A trip to the Aphasia Café

Stroke Association

Imagine your life. Maybe you’re a mother. Maybe you’re still at school or have a comfortable job as a secretary. Maybe you’re a builder and your favourite thing is a mid-morning bacon roll at the local cafe. Maybe you’re none of those things. That’s fine. Now imagine your life suddenly ripped away. The next thing you see is the ceiling above a hospital in which you are trapped. You can’t ask for help; you can’t speak. You can’t go to bathroom; you can’t walk. You can’t recognise the person who is gently speaking to you; you can’t see properly. You’ve had a stroke.

Earlier I was lucky enough to join a group of incredible men and women, who meet every every Monday, coming from diverse backgrounds with a library full of powerful and funny stories to tell. One thing they all have in common is their recent history of a stroke. And they have been left with aphasia. Aphasia is a common side effect of strokes, meaning the survivor is left with speech difficulties, which is why I attended the group (I am considering a career in speech and language therapy!). For many, the condition means they must learn to speak all over again. It is unimaginable; these individuals have lived for 50, 60, 70 years, talking, shouting, singing, acting, screaming and joking. Abruptly, communication, something we all take for granted, is stolen.

The group is called an ‘Aphasia Café’, led by stroke survivors themselves and this is their space to sit together with a cup of tea and chat. It sounds simple but ‘chatting’ is extremely difficult for every single one of them. It’s a slow process and requires patience from both the speaker and listener. I met two men and two women, all living with aphasia and I will rename them Marion, Lisa, Otto and Brian for confidentiality’s sake.

Marion and Lisa were the volunteers who run the group and they told me briefly of their inspiring stories of the time spent with aphasia and their astonishing strength has left me in awe. Marion described her slow, but promising recovery, but the lack of support she seems to have received confuses me. She was unable to speak one word when she was in hospital immediately after her stroke, yet saw a speech therapist for a meagre 1 hour per week. Now she has been discharged from hospital, the quality of speech therapy was so inadequate that her husband now pays £100 per hour for a private speech therapist. How can someone with such a debilitating condition be left with no other option but to squander their pension simply to relearn how to speak? Why is care not available for those who desperately need it? I just don’t understand…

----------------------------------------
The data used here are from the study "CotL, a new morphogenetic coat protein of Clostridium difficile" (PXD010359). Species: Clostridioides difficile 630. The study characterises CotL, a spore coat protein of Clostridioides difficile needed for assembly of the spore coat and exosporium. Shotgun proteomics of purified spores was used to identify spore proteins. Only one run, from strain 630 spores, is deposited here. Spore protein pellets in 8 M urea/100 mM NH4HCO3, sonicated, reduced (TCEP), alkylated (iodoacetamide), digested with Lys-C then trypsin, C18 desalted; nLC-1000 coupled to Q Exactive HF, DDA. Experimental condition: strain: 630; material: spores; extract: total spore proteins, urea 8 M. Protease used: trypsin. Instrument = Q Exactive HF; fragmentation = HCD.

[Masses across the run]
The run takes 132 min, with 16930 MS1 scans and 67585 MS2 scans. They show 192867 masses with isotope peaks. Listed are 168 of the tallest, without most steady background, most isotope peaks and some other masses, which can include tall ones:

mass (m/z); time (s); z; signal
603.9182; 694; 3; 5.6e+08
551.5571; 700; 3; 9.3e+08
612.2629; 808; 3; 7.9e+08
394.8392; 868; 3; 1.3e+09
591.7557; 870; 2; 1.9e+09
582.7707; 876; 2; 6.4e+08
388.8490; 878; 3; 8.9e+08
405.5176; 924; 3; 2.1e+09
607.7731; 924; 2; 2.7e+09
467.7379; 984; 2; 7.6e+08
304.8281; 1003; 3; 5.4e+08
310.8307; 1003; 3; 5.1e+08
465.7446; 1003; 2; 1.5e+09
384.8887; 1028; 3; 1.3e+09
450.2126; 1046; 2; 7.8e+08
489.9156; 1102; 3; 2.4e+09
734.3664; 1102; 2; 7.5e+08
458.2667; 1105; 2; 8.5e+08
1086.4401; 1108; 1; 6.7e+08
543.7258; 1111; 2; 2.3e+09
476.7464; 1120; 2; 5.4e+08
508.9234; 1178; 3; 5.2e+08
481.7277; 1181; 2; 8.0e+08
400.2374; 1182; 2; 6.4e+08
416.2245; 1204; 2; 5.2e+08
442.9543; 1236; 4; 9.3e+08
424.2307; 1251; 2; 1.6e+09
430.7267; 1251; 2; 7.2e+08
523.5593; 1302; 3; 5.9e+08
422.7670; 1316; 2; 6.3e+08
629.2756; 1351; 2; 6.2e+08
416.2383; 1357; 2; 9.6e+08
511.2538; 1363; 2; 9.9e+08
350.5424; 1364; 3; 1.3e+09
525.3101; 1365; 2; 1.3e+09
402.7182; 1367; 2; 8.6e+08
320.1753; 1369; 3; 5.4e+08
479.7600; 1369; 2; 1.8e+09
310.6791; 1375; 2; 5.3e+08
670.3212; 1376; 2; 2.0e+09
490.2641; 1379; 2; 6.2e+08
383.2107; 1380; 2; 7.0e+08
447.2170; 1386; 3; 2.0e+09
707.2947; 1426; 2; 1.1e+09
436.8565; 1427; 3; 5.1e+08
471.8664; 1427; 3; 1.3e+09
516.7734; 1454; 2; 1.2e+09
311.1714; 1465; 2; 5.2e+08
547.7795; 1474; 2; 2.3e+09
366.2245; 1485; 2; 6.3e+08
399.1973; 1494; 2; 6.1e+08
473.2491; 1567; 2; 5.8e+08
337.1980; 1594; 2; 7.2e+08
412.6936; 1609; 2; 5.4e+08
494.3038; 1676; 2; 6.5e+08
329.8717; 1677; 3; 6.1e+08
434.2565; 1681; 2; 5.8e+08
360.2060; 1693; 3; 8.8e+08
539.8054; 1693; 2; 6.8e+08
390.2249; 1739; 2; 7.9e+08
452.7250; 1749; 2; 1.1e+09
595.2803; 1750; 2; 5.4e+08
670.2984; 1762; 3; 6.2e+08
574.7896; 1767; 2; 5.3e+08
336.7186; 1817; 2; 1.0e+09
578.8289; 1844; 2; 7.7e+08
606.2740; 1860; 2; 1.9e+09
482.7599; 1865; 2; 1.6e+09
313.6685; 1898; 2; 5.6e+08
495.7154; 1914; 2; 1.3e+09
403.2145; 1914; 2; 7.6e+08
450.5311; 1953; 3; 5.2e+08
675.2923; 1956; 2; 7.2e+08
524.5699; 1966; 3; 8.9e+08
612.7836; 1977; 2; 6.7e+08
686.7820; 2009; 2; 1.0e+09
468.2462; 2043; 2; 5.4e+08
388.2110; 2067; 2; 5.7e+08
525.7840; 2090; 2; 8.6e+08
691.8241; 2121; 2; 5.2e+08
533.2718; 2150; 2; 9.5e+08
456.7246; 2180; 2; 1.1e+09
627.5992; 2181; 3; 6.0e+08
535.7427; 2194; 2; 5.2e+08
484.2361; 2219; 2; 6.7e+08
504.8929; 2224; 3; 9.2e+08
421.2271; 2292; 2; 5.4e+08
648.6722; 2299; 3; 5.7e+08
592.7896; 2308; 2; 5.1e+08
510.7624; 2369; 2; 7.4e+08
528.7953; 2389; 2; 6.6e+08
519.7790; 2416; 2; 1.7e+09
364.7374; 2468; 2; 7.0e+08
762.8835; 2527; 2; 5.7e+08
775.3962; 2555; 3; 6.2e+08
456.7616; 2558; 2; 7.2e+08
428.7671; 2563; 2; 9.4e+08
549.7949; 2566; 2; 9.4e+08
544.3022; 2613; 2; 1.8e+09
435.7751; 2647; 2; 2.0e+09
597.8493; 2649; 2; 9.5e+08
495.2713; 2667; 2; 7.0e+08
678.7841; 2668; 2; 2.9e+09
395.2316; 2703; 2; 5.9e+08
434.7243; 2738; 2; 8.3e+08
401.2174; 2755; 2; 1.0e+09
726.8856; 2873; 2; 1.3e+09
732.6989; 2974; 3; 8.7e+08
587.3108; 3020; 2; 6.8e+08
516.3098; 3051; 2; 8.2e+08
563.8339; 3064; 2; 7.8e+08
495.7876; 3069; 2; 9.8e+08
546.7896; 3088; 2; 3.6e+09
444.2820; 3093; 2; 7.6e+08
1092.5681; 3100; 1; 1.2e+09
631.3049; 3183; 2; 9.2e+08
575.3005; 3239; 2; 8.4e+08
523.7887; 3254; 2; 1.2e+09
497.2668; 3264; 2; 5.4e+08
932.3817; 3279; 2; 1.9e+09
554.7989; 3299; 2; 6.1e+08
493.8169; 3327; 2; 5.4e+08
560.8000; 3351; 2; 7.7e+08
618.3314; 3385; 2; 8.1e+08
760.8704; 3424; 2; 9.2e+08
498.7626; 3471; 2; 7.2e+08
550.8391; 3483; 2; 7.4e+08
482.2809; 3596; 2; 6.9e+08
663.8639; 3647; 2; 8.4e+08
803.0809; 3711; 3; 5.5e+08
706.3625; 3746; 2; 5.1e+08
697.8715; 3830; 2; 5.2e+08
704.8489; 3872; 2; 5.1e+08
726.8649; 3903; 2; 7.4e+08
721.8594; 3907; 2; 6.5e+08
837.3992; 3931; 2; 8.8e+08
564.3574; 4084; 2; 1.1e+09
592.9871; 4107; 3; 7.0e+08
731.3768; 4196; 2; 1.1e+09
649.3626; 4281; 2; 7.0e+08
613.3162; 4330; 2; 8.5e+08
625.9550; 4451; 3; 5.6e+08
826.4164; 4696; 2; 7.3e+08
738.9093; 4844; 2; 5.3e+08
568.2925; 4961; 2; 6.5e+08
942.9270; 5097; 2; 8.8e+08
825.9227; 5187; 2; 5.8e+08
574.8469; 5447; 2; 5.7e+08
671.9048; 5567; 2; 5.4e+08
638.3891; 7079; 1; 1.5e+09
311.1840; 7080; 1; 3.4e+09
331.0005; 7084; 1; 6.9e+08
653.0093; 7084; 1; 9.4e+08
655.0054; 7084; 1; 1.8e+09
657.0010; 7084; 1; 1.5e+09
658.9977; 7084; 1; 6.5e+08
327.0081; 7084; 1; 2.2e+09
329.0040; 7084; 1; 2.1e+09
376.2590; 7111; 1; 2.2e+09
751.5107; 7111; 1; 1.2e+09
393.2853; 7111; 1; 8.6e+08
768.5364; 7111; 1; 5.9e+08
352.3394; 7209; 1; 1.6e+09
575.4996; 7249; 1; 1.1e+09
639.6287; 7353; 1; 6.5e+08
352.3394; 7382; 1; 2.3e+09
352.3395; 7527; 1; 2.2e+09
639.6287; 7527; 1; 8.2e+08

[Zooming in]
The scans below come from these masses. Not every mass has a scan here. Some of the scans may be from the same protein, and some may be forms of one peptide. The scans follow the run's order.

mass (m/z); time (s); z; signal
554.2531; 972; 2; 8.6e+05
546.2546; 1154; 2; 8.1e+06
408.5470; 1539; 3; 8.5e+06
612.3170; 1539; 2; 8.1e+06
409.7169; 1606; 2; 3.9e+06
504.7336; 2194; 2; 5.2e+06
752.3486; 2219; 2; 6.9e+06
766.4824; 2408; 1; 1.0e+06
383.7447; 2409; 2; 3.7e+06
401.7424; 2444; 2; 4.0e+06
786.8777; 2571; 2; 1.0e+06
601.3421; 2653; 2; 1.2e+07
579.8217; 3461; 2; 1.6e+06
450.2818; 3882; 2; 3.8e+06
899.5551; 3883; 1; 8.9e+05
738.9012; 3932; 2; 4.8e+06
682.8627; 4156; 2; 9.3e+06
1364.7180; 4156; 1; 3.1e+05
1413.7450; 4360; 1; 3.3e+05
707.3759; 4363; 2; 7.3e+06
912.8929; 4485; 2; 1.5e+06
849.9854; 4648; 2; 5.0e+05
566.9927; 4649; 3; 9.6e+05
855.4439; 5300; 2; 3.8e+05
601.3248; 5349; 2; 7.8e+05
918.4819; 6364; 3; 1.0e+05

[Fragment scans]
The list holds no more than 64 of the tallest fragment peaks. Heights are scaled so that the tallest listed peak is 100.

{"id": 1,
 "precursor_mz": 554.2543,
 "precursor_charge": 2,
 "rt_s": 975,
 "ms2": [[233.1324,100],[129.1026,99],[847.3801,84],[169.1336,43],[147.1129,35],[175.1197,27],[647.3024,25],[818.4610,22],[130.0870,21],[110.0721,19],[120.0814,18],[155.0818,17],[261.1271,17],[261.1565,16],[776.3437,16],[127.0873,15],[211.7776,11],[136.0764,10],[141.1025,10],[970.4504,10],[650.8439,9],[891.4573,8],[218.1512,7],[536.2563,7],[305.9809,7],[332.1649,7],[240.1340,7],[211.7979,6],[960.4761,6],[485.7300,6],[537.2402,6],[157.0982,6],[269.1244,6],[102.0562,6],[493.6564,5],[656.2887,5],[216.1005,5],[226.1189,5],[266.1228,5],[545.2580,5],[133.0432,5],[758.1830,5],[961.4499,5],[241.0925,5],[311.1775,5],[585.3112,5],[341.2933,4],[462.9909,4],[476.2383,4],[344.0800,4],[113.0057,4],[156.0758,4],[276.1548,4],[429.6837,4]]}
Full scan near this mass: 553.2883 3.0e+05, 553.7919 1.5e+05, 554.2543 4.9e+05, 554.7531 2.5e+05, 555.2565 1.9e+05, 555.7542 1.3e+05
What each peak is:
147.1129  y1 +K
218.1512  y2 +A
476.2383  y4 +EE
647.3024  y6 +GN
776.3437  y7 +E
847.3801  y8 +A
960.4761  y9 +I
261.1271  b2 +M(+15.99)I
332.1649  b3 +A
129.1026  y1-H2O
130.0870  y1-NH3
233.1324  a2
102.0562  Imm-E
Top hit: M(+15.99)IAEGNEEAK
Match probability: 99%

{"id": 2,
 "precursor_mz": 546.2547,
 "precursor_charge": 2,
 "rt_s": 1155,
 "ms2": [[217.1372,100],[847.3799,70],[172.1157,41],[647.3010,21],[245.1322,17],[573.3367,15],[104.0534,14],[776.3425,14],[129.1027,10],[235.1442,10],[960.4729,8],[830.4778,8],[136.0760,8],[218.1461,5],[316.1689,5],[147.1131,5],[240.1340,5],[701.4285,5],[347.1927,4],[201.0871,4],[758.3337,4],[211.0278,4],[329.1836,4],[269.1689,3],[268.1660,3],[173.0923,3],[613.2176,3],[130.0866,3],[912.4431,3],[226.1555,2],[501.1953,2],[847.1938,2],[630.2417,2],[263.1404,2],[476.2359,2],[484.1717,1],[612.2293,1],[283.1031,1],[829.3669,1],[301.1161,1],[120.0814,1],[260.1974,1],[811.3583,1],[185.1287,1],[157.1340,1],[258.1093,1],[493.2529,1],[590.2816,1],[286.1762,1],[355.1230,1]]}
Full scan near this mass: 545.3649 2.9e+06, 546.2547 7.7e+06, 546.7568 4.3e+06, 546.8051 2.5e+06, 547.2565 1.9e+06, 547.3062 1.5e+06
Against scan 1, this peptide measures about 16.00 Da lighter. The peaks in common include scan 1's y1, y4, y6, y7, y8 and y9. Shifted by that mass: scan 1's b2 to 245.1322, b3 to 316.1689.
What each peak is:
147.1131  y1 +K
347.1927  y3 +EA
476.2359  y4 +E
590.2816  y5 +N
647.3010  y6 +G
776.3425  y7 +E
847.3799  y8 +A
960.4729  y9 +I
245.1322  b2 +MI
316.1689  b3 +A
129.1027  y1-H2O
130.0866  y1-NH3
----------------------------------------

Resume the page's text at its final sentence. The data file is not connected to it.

It was Otto’s first time to the group on Monday, like me! He brought along his wife, also known as his carer. A year has passed since his stroke and he appears to be struggling more than the other people at the group. He was barely capable of uttering a word and instead uses hand actions and gestures to communicate. He also relies heavily on a book full of information about himself and his family, so when he meets someone, they can flick through the book and understand his story. Otto’s new methods of communication give me faith that he will be able to escape the knots bound by his stroke and move forward with his life with the support of his family. Although for some a full recovery is possible, for others, it may be more beneficial to build upon the strengths and find new, more suitable plans to complete day-to-day tasks. That way, the patient can prosper and grow into new, improved versions of themselves, instead of dwelling on something they wish they could be. Otto’s, like many others, must learn to adapt in this way.

I don’t think I, or anyone for that matter, can appreciate the strain a family member of someone like Marion, Lisa, Otto or Brian must feel. To feel helpless in a situation involving such a close relation is undoubtedly heartbreaking. Otto’s wife seemed saddened by her husband’s condition but supported him and always put his needs before her own. I assume she would have preferred to be window shopping or having some time for herself rather than sitting in a support centre for stroke survivors but this is a full-time role. She doesn’t get ‘holidays’ or ‘time-off’.

Despite their enduring pain, the resilience of these men and women shines through. I have never seen a person chat as much as Marion or laugh as hard as Lisa. Never have I met anyone as humble as Brian or as sweet as Otto. This previously unattainable insight has helped me to appreciate life and the incredible people in it.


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